With the exception of ST GEORGE’S, BASICMAR (early cases), and the Secondary Prevention of Small Subcortical Strokes (SPS3) trial, physician adjudicators from each GRC adjudicate clinical histories, physical examination findings, and the results of diagnostic testing and enter the information into the Web-based CCS system. Every adjudicator is required to have undergone formal training and certification in use of the CCS. The CCS Web site contains an interactive training module that has 10 training cases. A Phenotype Committee trainer provides training lectures to adjudicators at scheduled study meetings. Finally, the Committee presents a 90-minute webinar for additional training. The webinar reviews case numbering conventions, data entry, data submission, and archiving, as well as standardized consensus responses to frequently asked questions about specific CCS items. All GRC adjudicators and members of the Phenotype Committee are required to take and pass an on-line CCS certification examination. The CCS certification examination consists of 5 clinical vignettes (randomly selected from a pool of 15 vignettes) from which the test taker abstracts and enters data into Web forms. The CCS assigns weights to test items based on their importance in determining subtype diagnosis. The total score is on a 40 to 100 point scale. Points are deducted when critical data elements are missed or nonexisting data elements are substituted. The minimum passing score is 80 points. The Phenotype Committee allows ≤5 attempts by test takers to pass. Individuals who achieve certification in CCS receive online confirmation of having passed. The GRC and the Phenotype Committee administrators retain copies of the certificate.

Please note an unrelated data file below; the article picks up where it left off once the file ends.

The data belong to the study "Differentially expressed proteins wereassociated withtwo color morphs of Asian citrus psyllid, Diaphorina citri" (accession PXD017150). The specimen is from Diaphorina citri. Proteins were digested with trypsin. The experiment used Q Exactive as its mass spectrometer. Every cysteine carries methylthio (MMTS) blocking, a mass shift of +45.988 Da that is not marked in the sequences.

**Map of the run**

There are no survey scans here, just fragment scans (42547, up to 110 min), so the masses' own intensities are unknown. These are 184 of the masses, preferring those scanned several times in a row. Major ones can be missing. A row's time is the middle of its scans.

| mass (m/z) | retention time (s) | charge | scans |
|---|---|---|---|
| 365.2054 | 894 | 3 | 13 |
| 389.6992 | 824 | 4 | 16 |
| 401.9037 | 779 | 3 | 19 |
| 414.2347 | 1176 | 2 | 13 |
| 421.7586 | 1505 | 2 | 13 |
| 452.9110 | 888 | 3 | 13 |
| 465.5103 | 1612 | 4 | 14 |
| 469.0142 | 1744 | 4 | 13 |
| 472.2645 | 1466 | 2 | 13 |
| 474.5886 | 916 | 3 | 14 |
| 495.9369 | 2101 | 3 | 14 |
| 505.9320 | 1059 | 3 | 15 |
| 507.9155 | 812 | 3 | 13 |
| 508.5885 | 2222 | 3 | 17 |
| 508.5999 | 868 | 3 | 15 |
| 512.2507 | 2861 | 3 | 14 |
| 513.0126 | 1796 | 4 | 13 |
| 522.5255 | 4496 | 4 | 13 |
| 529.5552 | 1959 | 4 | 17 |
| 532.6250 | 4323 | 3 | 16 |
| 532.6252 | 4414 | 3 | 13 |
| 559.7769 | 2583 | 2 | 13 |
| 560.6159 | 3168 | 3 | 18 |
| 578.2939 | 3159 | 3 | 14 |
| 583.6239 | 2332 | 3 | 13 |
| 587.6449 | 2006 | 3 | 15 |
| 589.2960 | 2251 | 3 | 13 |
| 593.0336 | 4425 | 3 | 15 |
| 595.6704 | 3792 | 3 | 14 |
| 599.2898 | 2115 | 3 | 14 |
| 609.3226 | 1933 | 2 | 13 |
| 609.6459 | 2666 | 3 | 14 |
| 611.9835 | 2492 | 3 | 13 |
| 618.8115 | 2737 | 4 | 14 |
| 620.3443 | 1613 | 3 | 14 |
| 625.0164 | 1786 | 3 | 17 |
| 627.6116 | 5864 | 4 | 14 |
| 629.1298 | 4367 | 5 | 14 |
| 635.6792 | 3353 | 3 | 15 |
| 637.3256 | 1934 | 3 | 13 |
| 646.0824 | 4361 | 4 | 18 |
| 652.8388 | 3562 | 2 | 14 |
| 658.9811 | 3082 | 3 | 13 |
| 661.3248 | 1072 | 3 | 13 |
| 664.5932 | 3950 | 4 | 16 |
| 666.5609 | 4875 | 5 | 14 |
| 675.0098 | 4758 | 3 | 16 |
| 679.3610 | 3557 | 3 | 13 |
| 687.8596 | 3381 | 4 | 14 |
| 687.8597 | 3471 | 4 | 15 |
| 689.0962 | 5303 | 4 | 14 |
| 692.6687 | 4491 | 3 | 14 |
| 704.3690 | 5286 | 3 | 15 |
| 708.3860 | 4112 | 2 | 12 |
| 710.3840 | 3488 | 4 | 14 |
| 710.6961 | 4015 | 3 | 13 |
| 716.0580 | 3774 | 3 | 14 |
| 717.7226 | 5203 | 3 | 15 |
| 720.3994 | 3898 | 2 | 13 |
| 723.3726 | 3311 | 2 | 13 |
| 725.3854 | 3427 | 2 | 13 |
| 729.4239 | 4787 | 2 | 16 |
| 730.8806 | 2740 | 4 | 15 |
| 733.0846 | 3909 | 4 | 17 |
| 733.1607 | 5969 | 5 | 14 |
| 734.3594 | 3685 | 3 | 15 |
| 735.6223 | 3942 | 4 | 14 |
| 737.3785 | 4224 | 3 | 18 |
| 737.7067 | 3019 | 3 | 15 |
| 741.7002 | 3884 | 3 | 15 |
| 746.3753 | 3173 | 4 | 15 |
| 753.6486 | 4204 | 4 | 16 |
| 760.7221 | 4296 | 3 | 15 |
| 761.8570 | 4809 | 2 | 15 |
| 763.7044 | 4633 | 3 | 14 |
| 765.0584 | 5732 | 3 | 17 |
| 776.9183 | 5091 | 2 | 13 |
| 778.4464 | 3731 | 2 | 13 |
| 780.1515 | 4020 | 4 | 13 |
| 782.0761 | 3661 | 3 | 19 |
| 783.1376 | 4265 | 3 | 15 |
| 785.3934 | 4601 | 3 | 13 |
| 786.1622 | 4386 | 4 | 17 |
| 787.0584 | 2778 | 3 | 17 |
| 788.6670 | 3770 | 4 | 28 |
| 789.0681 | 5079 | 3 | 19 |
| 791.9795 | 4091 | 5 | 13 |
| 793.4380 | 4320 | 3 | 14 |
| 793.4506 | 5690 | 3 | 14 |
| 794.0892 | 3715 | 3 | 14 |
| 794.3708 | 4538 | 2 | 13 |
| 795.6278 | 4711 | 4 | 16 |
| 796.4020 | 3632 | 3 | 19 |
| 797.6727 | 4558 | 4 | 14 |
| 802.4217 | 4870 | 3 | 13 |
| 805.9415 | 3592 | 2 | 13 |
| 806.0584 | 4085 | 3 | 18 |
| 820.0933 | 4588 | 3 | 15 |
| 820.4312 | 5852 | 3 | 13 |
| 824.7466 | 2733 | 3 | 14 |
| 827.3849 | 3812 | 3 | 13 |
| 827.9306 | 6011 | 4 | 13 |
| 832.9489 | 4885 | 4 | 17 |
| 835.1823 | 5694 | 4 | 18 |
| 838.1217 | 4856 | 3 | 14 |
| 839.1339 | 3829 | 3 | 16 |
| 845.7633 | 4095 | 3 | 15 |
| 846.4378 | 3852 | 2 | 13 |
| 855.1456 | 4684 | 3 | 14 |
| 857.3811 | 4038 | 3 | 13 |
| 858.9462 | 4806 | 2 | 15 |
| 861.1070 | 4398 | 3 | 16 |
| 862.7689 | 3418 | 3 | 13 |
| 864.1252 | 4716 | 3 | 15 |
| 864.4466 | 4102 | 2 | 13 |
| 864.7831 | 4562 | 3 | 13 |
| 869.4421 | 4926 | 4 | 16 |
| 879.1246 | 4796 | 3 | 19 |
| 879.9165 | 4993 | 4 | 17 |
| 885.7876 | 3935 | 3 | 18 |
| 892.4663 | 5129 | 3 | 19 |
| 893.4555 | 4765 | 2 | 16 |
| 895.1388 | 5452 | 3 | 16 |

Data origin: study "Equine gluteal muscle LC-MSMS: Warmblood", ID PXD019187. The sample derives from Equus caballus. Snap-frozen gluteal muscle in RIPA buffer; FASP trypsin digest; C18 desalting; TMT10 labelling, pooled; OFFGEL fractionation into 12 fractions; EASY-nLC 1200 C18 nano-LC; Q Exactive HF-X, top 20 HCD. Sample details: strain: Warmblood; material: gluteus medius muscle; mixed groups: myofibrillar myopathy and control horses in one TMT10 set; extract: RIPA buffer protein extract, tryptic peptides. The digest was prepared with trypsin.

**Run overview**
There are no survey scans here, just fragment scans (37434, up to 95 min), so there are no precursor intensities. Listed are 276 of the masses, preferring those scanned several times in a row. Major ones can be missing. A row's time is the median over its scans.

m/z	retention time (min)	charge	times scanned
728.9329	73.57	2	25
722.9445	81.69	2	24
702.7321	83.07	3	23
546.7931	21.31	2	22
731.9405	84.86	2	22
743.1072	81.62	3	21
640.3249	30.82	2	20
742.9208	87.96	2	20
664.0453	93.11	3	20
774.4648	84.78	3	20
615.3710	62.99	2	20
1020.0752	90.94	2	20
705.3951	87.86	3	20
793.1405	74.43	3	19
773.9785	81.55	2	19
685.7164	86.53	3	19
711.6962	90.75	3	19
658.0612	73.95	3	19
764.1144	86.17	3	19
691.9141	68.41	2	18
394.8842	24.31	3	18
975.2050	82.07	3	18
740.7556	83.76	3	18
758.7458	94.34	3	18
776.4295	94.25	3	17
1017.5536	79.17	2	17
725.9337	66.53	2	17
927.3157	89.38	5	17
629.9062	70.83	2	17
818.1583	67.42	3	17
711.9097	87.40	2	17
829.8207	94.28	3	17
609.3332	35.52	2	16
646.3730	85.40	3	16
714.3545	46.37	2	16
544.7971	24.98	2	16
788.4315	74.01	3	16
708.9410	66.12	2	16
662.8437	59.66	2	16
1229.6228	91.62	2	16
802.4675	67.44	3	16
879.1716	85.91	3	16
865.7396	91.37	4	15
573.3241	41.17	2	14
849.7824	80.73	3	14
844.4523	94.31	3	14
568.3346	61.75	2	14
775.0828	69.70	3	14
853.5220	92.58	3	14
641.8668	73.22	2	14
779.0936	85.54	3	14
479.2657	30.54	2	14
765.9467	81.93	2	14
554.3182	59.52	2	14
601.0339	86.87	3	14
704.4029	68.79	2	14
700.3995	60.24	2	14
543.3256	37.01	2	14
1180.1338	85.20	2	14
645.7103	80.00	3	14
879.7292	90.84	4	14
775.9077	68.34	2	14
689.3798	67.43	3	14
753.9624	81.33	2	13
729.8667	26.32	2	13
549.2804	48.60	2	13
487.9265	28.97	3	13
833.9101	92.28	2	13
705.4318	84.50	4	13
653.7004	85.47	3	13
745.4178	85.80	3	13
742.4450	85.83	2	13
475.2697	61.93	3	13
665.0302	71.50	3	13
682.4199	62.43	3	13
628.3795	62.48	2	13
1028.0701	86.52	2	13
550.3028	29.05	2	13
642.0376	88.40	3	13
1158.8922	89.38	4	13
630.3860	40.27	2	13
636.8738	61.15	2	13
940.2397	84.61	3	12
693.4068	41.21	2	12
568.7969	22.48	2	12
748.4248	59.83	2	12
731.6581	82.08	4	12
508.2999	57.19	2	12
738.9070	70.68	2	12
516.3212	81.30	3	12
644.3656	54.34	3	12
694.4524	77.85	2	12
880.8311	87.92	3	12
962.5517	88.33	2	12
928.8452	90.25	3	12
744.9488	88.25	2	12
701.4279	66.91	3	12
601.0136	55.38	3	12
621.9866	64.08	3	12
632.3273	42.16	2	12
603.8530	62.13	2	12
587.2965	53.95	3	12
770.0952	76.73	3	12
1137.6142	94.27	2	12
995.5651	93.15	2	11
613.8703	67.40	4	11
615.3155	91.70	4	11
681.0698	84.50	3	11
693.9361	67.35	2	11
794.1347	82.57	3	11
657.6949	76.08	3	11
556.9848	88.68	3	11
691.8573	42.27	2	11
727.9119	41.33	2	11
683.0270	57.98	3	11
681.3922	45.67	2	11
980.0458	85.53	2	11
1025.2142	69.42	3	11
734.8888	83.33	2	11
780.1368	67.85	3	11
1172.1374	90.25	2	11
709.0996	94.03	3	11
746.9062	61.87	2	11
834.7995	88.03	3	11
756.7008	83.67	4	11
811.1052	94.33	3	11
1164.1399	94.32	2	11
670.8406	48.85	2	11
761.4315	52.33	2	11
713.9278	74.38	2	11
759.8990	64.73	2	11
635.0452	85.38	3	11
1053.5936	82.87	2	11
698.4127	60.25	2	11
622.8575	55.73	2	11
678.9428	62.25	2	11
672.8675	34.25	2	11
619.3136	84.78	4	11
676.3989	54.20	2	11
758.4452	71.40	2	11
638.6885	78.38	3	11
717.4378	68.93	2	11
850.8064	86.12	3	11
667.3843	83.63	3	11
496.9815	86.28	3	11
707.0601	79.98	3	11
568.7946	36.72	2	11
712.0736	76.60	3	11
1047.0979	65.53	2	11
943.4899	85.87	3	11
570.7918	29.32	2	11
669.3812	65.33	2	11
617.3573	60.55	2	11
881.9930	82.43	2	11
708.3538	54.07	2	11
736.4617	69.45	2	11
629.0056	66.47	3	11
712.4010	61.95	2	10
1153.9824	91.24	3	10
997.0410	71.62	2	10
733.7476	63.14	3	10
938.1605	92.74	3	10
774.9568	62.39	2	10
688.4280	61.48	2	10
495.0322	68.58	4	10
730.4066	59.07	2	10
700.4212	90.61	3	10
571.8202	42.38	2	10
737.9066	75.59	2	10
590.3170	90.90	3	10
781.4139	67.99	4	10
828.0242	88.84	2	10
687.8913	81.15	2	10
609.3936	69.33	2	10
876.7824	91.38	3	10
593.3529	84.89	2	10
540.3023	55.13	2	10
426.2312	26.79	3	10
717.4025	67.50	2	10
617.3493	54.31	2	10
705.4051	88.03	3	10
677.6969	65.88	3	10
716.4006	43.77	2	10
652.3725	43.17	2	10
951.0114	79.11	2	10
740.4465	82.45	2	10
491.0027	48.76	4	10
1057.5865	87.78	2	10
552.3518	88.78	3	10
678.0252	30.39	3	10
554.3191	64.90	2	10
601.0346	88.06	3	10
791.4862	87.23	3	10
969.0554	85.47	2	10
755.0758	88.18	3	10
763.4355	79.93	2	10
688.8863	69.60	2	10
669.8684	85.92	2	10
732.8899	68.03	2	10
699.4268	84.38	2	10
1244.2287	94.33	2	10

ST GEORGE’S entered data into the publically available version of CCS and is electronically transferring data to the study-specific version of CCS. For the first set of cases classified by BASICMAR, investigators at BASICMAR mapped precollected stroke research data that had been stored in an electronic database to the study-specific CCS. From the SPS3 trial, precollected clinical trial data captured on case report forms and stored electronically are being mapped to the CCS using decision rules authored by the Phenotype Committee in collaboration with the principal investigator of the trial.